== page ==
I really enjoy #SMCSYD (Social Media Club Sydney) and when I realised that, as I’m in New York, I will miss the next event on building and managing online audiences, I searched for #SMCNYC (Social Media Club New York) to see if I could head there instead. Last night #SMCNYC had two topics – the FTC Guidelines for bloggers & Google Wave.
Yes, you guessed it, they were both about Social Media. The audience was a combination of bloggers, public relations, researchers, communications and consultants.
- SMCSYD is about 10 times the audience size of SMCNYC. It is rare to say that something in New York isn’t greater in size than in Sydney. Maybe there are just too many options in New York.
- The last two SMCSYDs have been at the Oxford Art Factory with a bar, while SMCNYC was at the offices of PRNewswire, which creates different vibes. With the next SMCSYD at the University of Technology Sydney, University Hall and no alcohol once the event starts maybe those vibes will be similar.
- SMCSYD has become a trending topic on Twitter during the event. Matt Hurst and I were the most prolific twitters during the event. Although I’m a quantitative mind, I haven’t done the math, maybe it is just the difference in audience size, but I think Sydney-siders tweet more at these kinds of events.
- The great thing about SMCNYC is that the smaller group allowed for some great discussion, so that the speakers were more facilitators in a conversation rather than presenters that SMCSYD has. So depending on your preference – speakers get more air-time in Sydney, there is more debate in New York.
- SMCSYD has a Twitter feed behind the speakers during question time, so that questions are a mix of those coming from the feed and those from the floor. This means there is a conversation on the floor and a conversation on Twitter – everyone can laugh about a tweet in the feed and the speakers can get a little confused about whether it is something they said. It also means that someone not there can ask a question, or someone at the back can ask questions with the same opportunity to have it answered as someone at the front.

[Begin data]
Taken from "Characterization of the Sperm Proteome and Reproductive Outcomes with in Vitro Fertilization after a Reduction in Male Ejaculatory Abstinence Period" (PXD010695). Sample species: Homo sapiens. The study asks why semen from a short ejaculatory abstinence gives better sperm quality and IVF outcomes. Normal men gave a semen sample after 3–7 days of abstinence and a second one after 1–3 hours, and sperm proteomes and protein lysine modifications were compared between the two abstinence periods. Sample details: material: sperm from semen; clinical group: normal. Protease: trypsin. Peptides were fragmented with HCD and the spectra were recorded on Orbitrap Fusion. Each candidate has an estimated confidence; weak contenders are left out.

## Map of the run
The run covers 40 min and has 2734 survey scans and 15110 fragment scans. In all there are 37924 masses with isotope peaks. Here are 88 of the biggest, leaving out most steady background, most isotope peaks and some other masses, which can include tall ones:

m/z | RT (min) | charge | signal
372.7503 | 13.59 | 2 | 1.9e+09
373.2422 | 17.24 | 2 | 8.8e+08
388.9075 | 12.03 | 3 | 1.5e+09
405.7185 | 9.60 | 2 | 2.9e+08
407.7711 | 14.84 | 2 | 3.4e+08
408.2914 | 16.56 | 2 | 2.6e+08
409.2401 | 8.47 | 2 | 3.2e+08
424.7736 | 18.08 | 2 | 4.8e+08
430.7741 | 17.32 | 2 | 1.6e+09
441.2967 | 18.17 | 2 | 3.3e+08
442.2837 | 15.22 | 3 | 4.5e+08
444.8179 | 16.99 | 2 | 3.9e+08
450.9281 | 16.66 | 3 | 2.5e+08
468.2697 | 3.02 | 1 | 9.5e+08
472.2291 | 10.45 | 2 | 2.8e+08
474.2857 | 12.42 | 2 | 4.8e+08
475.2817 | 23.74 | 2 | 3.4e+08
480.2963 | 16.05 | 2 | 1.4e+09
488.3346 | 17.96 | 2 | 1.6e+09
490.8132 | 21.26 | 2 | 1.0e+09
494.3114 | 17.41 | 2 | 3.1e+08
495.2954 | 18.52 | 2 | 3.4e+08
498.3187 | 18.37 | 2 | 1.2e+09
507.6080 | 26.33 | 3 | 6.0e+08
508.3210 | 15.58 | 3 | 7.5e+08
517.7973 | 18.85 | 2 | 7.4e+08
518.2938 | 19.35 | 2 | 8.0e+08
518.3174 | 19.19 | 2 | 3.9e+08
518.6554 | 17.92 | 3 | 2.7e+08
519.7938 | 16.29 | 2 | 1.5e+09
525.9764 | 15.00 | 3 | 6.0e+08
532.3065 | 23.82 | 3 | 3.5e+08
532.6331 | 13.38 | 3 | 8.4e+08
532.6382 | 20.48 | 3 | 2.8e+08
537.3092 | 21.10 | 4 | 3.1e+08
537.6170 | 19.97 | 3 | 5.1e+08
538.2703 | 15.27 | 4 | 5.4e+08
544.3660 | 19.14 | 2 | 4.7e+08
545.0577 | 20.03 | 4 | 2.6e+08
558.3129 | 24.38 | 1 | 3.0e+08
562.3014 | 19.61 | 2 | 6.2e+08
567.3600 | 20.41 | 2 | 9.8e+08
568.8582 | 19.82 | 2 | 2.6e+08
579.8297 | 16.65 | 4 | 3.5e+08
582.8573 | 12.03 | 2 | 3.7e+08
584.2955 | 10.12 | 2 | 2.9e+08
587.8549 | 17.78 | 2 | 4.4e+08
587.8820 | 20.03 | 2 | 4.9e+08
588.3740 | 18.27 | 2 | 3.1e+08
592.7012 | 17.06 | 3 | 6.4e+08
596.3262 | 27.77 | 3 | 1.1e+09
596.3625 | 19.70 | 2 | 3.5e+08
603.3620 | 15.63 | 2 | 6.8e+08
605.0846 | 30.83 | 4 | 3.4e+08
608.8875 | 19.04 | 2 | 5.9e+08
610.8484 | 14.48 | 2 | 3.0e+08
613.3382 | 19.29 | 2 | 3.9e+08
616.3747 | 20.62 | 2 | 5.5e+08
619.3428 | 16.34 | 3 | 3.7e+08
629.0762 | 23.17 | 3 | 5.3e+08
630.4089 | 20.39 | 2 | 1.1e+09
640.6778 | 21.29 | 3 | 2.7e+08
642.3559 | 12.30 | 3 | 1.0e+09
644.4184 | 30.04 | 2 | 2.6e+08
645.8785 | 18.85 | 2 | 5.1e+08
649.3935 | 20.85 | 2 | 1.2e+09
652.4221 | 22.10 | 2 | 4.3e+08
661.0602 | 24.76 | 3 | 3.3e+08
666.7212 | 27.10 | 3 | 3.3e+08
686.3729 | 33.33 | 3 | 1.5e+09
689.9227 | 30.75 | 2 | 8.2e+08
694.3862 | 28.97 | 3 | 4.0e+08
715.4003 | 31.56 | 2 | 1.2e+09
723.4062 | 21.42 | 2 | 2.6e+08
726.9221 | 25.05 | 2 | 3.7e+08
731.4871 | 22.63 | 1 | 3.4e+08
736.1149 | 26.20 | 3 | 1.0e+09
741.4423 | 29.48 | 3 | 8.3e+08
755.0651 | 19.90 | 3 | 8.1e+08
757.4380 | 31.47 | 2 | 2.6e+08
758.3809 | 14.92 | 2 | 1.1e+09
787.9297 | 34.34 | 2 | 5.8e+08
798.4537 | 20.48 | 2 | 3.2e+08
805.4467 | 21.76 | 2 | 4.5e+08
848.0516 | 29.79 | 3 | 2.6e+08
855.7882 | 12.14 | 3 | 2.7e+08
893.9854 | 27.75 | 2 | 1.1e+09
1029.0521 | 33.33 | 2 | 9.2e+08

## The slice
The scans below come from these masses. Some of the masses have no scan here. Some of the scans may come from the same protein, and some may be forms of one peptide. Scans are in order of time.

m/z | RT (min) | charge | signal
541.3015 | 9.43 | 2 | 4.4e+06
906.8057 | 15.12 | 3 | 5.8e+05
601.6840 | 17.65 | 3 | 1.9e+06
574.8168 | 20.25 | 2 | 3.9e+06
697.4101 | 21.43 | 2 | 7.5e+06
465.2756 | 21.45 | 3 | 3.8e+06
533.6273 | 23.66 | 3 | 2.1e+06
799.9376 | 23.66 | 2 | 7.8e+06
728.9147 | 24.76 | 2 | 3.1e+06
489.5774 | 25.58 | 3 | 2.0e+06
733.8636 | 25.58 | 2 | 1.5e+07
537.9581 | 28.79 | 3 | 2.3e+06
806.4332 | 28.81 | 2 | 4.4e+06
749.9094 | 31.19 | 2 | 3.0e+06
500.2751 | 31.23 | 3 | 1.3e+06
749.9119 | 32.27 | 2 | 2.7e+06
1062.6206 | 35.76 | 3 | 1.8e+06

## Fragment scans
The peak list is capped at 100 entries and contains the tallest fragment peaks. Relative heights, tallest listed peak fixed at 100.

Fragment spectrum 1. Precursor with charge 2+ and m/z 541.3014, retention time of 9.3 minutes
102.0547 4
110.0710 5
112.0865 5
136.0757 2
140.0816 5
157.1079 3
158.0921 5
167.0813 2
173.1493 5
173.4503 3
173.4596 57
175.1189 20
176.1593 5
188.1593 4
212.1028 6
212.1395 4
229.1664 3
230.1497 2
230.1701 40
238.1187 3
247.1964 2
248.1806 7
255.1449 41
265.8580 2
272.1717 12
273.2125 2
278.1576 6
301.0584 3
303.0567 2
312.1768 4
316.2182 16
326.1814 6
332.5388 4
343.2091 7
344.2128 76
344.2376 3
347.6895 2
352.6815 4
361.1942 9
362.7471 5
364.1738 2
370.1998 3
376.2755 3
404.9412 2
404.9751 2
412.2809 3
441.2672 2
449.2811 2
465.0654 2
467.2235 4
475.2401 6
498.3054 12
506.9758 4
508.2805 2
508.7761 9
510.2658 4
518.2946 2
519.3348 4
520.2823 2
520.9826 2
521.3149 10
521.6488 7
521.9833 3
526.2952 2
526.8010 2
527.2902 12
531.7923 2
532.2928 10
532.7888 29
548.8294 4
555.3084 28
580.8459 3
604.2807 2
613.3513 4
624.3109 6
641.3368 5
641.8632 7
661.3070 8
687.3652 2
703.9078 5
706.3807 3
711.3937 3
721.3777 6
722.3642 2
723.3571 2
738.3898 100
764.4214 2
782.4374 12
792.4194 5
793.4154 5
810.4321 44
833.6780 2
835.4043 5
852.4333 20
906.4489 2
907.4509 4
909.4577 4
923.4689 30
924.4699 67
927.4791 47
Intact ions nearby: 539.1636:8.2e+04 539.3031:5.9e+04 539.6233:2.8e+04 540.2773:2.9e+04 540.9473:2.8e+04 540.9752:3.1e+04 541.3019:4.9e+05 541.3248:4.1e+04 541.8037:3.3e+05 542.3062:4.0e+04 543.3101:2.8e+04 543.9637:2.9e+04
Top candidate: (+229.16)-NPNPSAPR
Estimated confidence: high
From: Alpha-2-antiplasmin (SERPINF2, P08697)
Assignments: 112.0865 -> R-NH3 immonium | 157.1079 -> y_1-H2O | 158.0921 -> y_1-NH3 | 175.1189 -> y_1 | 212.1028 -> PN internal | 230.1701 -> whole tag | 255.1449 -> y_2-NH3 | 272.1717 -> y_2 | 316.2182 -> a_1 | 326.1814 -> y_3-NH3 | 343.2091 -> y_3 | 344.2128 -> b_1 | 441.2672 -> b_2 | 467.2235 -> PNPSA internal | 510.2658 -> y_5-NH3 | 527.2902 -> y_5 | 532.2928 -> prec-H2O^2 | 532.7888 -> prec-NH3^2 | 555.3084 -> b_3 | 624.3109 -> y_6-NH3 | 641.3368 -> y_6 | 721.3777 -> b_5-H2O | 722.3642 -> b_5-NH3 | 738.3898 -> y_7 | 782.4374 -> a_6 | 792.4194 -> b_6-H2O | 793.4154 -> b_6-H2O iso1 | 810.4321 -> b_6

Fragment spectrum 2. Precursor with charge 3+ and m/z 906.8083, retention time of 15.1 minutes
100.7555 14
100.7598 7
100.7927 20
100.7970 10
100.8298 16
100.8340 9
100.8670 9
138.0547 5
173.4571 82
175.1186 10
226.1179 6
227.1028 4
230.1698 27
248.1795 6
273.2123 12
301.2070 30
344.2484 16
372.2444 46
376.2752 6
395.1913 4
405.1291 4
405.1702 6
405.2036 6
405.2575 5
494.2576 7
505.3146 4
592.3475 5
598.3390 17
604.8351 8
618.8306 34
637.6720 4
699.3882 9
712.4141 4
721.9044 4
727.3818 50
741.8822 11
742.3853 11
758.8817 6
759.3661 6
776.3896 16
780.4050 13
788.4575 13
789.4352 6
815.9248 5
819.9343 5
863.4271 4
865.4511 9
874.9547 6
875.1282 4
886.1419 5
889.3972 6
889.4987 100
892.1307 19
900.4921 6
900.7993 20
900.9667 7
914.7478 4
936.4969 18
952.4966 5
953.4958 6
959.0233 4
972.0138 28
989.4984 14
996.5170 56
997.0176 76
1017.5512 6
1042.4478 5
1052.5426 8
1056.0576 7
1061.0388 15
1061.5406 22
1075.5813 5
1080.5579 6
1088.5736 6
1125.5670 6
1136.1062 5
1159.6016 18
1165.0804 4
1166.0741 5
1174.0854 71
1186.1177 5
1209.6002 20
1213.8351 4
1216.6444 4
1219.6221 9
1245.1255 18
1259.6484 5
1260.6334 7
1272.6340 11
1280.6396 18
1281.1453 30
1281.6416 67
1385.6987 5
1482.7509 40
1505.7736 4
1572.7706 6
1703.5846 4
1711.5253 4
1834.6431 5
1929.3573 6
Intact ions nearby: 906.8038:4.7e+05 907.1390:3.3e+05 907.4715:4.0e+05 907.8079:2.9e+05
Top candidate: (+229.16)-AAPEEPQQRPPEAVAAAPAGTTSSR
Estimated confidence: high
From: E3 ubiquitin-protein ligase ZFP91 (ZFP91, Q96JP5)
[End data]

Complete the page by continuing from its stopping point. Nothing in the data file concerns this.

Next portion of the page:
- On the personal side, I walk into SMCSYD knowing people, whereas I walked into SMCNYC without knowing or following anyone there on Twitter. The crowds at both are very friendly and it is easy to meet new people. Sometimes starting cold can be an advantage because you don’t gravitate to those you know.
The benefit of CloudMaker is the editing features. This is what I did:
- The words were imported in the TweetWords section. The Twitter API limits the import to the last 100 tweets. There were 307 terms imported with 772 terms in total. After the editing below there were 289 terms with 695 terms in total.
- Applied a pre-saved stop word list of terms so they don’t appear in the word cloud, but they stay in the data set. The template includes: a; the; and; to; in; on; I; with; My; For; of; Be; Am; As; At; When; It; Your; First; Put; -; All; Are; Is; So; That; An; If; Its; No; &; Any; Do; Go; from; have; here; there; this; what; will; with; about; that; was; want.
- Added to the stop word list new terms relevant to this word cloud as their higher frequencies would make the rest of the cloud very flat: #smcnyc; @smcnyc; smcnyc; @socialmediaclub; #socialmediaclub.
- Deleted the websites imported so that they were no longer in the list and wouldn’t show in the word cloud. This is easy to do by sorting the list alphabetically. This removed 9 terms.
- Also deleted: 11/16
- I merged similar terms and ones with typos:
- “1994-5″ and “94-5″
- “blogger”, “bloggers” and “ftc/bloggers”
- “blog” and “blogs”
- “giveaway” and “giveaways”
- “wave” and “waves”
- “tonight” and “tonght”
- Gravity and Summit were separate terms with a frequency of 12 so I edited “gravity” to be “gravity summit” and then deleted “summit” so that they became one term together.
- Google had a frequency of 33 and Wave 44. These were edited so it was Google Wave 33 and Wave 11.
- Selected a pre-saved template so the word cloud only had terms with a frequency of 3+, there were 4 terms per row, and Tribe Research colours.
The great aspect to chapters of an international organisation is that they have a common goal or theme, but have their own localised flavour. It was great to be able to attend an SMC in both NYC and Sydney.